Governor Lamont Activates Severe Cold Weather Protocol as Frigid Temperatures Expected To Impact Connecticut Overnight
(HARTFORD, CT) – Governor Ned Lamont today announced that he is directing Connecticut’s Severe Cold Weather Protocol to be activated beginning at noon on Monday, March 1, and remaining in effect through noon on Tuesday, March 2, 2021, as brutally frigid temperatures are expected to impact the state overnight and into the morning.
Forecasts are currently showing the state will experience a severe drop in temperature accompanied by strong winds that will bring the wind chill near or below zero across Connecticut on Monday evening. A wind advisory has been issued for the entire state, with gusts of 40 to 50 miles per hour anticipated at times.
The protocol sets up a system for state agencies and municipalities to coordinate with United Way 2-1-1 and Connecticut’s network of shelters to ensure that the most vulnerable populations receive protection from the severe conditions. United Way 2-1-1 operates as the point of contact for individuals who need shelter and transportation to shelters.
Anyone in need of shelter is urged to call 2-1-1 to get connected to these services. Safety measures have been enacted at shelters throughout the state to adhere to the needs of the ongoing COVID-19 pandemic.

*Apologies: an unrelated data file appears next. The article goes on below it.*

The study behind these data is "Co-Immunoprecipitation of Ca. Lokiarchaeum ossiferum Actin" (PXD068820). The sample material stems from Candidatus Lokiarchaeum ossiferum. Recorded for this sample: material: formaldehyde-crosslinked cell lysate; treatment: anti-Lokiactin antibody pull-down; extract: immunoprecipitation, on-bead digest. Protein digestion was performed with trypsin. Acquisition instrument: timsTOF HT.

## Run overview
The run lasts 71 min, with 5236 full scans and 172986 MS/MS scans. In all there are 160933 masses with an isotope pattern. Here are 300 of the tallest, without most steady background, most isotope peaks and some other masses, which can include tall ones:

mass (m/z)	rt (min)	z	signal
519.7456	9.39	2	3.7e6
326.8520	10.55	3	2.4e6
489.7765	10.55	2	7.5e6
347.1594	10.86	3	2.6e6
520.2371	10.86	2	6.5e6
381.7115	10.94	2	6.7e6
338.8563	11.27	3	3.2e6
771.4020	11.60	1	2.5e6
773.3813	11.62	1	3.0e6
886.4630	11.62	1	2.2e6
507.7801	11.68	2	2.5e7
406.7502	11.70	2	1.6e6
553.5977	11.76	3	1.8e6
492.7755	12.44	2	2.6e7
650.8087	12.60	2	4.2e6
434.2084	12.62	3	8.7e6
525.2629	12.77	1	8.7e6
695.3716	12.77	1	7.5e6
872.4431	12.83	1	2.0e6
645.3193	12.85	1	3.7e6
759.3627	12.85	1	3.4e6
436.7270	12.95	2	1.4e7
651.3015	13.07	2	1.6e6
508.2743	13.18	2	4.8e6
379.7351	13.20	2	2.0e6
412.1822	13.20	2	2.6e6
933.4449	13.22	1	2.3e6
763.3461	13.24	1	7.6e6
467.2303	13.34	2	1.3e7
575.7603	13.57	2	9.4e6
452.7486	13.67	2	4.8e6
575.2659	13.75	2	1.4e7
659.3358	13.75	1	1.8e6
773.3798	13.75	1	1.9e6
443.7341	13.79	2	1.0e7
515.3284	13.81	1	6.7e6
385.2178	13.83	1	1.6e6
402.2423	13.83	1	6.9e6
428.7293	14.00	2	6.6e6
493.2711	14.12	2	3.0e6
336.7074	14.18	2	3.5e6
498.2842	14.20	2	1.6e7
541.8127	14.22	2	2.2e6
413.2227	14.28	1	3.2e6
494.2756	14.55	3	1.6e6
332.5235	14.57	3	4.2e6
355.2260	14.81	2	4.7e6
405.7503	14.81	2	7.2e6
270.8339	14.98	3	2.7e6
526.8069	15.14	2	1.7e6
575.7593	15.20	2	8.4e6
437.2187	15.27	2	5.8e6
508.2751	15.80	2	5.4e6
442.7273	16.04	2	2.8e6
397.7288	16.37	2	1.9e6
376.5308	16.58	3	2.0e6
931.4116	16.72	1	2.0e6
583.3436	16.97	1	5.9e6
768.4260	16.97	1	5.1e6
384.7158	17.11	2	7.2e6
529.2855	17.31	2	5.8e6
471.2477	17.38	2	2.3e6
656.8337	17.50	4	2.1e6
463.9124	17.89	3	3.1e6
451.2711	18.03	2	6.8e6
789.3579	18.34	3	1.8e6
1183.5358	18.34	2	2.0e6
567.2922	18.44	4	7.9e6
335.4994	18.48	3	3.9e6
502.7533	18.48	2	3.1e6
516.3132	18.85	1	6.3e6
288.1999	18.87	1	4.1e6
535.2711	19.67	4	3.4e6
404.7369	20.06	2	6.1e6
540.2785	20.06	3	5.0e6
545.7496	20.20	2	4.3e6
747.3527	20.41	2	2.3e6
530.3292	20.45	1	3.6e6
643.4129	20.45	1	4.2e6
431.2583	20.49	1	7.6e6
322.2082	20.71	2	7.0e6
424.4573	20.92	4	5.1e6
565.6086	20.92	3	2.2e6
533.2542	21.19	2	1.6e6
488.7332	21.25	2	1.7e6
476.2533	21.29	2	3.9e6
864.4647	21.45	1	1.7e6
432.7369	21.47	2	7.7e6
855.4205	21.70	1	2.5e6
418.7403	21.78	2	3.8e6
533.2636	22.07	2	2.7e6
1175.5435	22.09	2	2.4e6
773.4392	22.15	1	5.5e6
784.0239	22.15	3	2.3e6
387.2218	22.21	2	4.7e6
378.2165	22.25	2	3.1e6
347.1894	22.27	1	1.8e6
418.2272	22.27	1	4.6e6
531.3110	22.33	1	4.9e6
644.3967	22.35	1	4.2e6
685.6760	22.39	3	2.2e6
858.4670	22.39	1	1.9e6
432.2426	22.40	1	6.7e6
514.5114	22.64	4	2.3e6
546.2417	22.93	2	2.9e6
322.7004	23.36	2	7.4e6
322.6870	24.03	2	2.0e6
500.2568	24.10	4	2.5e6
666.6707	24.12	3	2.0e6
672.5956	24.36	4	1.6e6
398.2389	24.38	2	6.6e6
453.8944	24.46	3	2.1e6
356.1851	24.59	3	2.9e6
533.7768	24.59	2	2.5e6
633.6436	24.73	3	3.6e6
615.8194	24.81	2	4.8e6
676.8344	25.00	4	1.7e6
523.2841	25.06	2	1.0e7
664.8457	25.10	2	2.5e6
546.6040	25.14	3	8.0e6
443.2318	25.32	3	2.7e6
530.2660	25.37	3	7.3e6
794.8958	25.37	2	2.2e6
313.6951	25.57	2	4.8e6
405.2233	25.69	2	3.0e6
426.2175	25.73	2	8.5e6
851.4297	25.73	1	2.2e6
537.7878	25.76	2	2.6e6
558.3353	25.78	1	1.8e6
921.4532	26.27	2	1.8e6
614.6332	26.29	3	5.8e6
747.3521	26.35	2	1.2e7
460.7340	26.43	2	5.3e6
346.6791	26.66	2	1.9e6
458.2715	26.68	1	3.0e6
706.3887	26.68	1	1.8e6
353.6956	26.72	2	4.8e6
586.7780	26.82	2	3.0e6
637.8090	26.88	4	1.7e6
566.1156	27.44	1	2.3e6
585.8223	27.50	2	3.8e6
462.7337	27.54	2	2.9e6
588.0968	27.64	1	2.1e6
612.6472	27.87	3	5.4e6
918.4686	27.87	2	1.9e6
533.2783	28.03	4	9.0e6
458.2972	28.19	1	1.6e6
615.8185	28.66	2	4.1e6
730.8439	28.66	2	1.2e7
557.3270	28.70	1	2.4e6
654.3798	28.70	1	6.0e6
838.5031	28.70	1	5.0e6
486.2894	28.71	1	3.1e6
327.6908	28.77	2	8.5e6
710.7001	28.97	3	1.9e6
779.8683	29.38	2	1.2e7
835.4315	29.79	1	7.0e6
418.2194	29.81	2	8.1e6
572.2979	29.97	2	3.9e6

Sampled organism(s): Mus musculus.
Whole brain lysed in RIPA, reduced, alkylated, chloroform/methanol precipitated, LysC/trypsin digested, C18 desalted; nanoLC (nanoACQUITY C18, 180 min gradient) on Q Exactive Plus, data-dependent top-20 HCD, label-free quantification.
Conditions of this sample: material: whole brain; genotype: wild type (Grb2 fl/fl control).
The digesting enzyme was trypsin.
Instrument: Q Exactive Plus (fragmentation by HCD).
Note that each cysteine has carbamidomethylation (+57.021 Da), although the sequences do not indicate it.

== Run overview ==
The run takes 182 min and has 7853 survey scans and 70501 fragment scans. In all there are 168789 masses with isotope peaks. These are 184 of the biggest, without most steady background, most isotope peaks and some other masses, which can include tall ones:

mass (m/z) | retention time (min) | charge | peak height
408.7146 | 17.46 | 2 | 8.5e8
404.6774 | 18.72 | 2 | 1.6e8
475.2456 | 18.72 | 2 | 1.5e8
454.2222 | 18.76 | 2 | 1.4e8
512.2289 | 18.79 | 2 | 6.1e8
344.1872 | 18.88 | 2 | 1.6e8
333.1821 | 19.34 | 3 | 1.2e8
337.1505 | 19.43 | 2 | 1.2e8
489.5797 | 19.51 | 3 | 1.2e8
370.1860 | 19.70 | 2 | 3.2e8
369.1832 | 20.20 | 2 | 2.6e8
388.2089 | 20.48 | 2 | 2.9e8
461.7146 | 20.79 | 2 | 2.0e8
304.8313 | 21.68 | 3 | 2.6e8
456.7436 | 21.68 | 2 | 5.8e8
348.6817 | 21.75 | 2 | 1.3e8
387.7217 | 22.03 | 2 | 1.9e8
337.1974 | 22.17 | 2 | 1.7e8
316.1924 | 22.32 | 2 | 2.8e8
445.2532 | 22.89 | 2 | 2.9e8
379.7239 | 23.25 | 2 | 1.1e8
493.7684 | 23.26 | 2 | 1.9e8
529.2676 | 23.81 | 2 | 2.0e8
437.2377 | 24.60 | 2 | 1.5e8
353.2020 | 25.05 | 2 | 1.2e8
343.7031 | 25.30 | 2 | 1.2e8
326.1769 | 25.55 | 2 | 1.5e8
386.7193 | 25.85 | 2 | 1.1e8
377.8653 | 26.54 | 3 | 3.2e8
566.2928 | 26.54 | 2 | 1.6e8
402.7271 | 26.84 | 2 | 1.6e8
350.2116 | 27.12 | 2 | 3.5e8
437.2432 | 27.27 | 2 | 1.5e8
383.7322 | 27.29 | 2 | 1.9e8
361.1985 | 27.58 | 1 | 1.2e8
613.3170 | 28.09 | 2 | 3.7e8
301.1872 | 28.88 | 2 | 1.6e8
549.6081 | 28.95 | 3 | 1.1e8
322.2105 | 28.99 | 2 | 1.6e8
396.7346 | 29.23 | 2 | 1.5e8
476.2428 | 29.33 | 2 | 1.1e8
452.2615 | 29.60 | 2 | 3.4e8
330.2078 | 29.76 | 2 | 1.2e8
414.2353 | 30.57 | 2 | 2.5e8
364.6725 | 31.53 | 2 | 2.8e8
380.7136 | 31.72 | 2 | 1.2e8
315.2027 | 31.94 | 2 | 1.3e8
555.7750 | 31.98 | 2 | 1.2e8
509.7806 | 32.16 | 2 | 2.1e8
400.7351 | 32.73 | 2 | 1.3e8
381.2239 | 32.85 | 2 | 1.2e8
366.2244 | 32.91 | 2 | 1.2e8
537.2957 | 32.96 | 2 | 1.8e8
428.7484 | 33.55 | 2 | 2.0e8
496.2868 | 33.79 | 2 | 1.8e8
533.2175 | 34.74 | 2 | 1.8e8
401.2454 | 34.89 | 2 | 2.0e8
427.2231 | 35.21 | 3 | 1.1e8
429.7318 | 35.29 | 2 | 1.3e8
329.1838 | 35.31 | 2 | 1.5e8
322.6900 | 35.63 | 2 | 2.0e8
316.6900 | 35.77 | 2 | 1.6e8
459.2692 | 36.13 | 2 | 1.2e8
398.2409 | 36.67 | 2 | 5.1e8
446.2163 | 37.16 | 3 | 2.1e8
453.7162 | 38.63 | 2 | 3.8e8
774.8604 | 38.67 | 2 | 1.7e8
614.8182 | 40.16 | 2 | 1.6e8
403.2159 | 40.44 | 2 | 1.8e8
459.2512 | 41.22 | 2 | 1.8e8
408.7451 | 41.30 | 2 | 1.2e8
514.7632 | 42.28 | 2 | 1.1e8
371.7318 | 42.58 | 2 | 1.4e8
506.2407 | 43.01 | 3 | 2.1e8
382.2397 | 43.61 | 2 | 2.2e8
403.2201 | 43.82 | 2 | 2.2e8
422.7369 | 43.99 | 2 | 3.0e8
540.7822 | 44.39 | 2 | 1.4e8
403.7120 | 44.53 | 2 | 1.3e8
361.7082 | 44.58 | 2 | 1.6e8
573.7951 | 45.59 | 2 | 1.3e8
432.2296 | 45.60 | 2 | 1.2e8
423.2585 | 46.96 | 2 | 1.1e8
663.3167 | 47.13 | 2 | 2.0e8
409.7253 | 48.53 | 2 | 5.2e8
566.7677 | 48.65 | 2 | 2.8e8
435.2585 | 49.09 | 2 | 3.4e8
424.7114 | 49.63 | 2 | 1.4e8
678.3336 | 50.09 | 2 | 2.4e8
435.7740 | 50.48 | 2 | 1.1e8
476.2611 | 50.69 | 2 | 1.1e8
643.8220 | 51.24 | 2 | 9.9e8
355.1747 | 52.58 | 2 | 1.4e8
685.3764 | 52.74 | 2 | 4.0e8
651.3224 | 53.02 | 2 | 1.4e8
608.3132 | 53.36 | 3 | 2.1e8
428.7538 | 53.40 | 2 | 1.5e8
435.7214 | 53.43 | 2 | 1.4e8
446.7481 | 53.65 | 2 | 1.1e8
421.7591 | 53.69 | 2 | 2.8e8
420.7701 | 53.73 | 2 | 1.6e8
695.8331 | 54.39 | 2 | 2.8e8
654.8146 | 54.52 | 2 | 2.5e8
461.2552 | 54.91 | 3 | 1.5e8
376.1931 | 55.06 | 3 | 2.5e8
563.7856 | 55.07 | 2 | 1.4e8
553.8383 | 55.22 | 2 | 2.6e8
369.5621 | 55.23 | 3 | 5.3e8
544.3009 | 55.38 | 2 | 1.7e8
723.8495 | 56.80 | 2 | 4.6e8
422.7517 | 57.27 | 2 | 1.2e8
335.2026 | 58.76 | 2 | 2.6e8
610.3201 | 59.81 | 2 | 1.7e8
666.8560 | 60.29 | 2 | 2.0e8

“While many of us were hoping that the brutal cold weather had ended for the season, it looks like we’re not out of the woods yet, as wind chills will be near or below zero across Connecticut tonight,” Governor Lamont said. “Shelters are open throughout the state, and we need to spread the word to the most vulnerable in our communities that these services are available. If you know if anyone who is in need of shelter, please call 2-1-1 and they will connect you to the nearest available locations.”
While activated, the protocol enacts the following actions:
- The Department of Emergency Services and Public Protection’s Division of Emergency Management and Homeland Security activates its WebEOC communications network, which is an internet-based system that enables local, regional, and state emergency management officials and first responders to share up-to-date information about a variety of situations and conditions. The system is used to monitor capacity at shelters across the state, enabling 2-1-1 to act as a clearinghouse to assist in finding shelter space for those who need it. Local officials, working through WebEOC, can alert 2-1-1 and the state when they open temporary shelters or warming centers.
- The Department of Social Services, Department of Housing, and Department of Mental Health and Addiction Services coordinate with 2-1-1 and the Connecticut Coalition to End Homelessness, along with community-based providers, to provide transportation for people seeking shelter.
For emergency management news and resources, visit the state’s CTPrepares website at ct.gov/ctprepares or download the CTPrepares app to mobile devices at the Apple App Store and the Google Play Store.
- Twitter: @GovNedLamont
- Facebook: Office of Governor Ned Lamont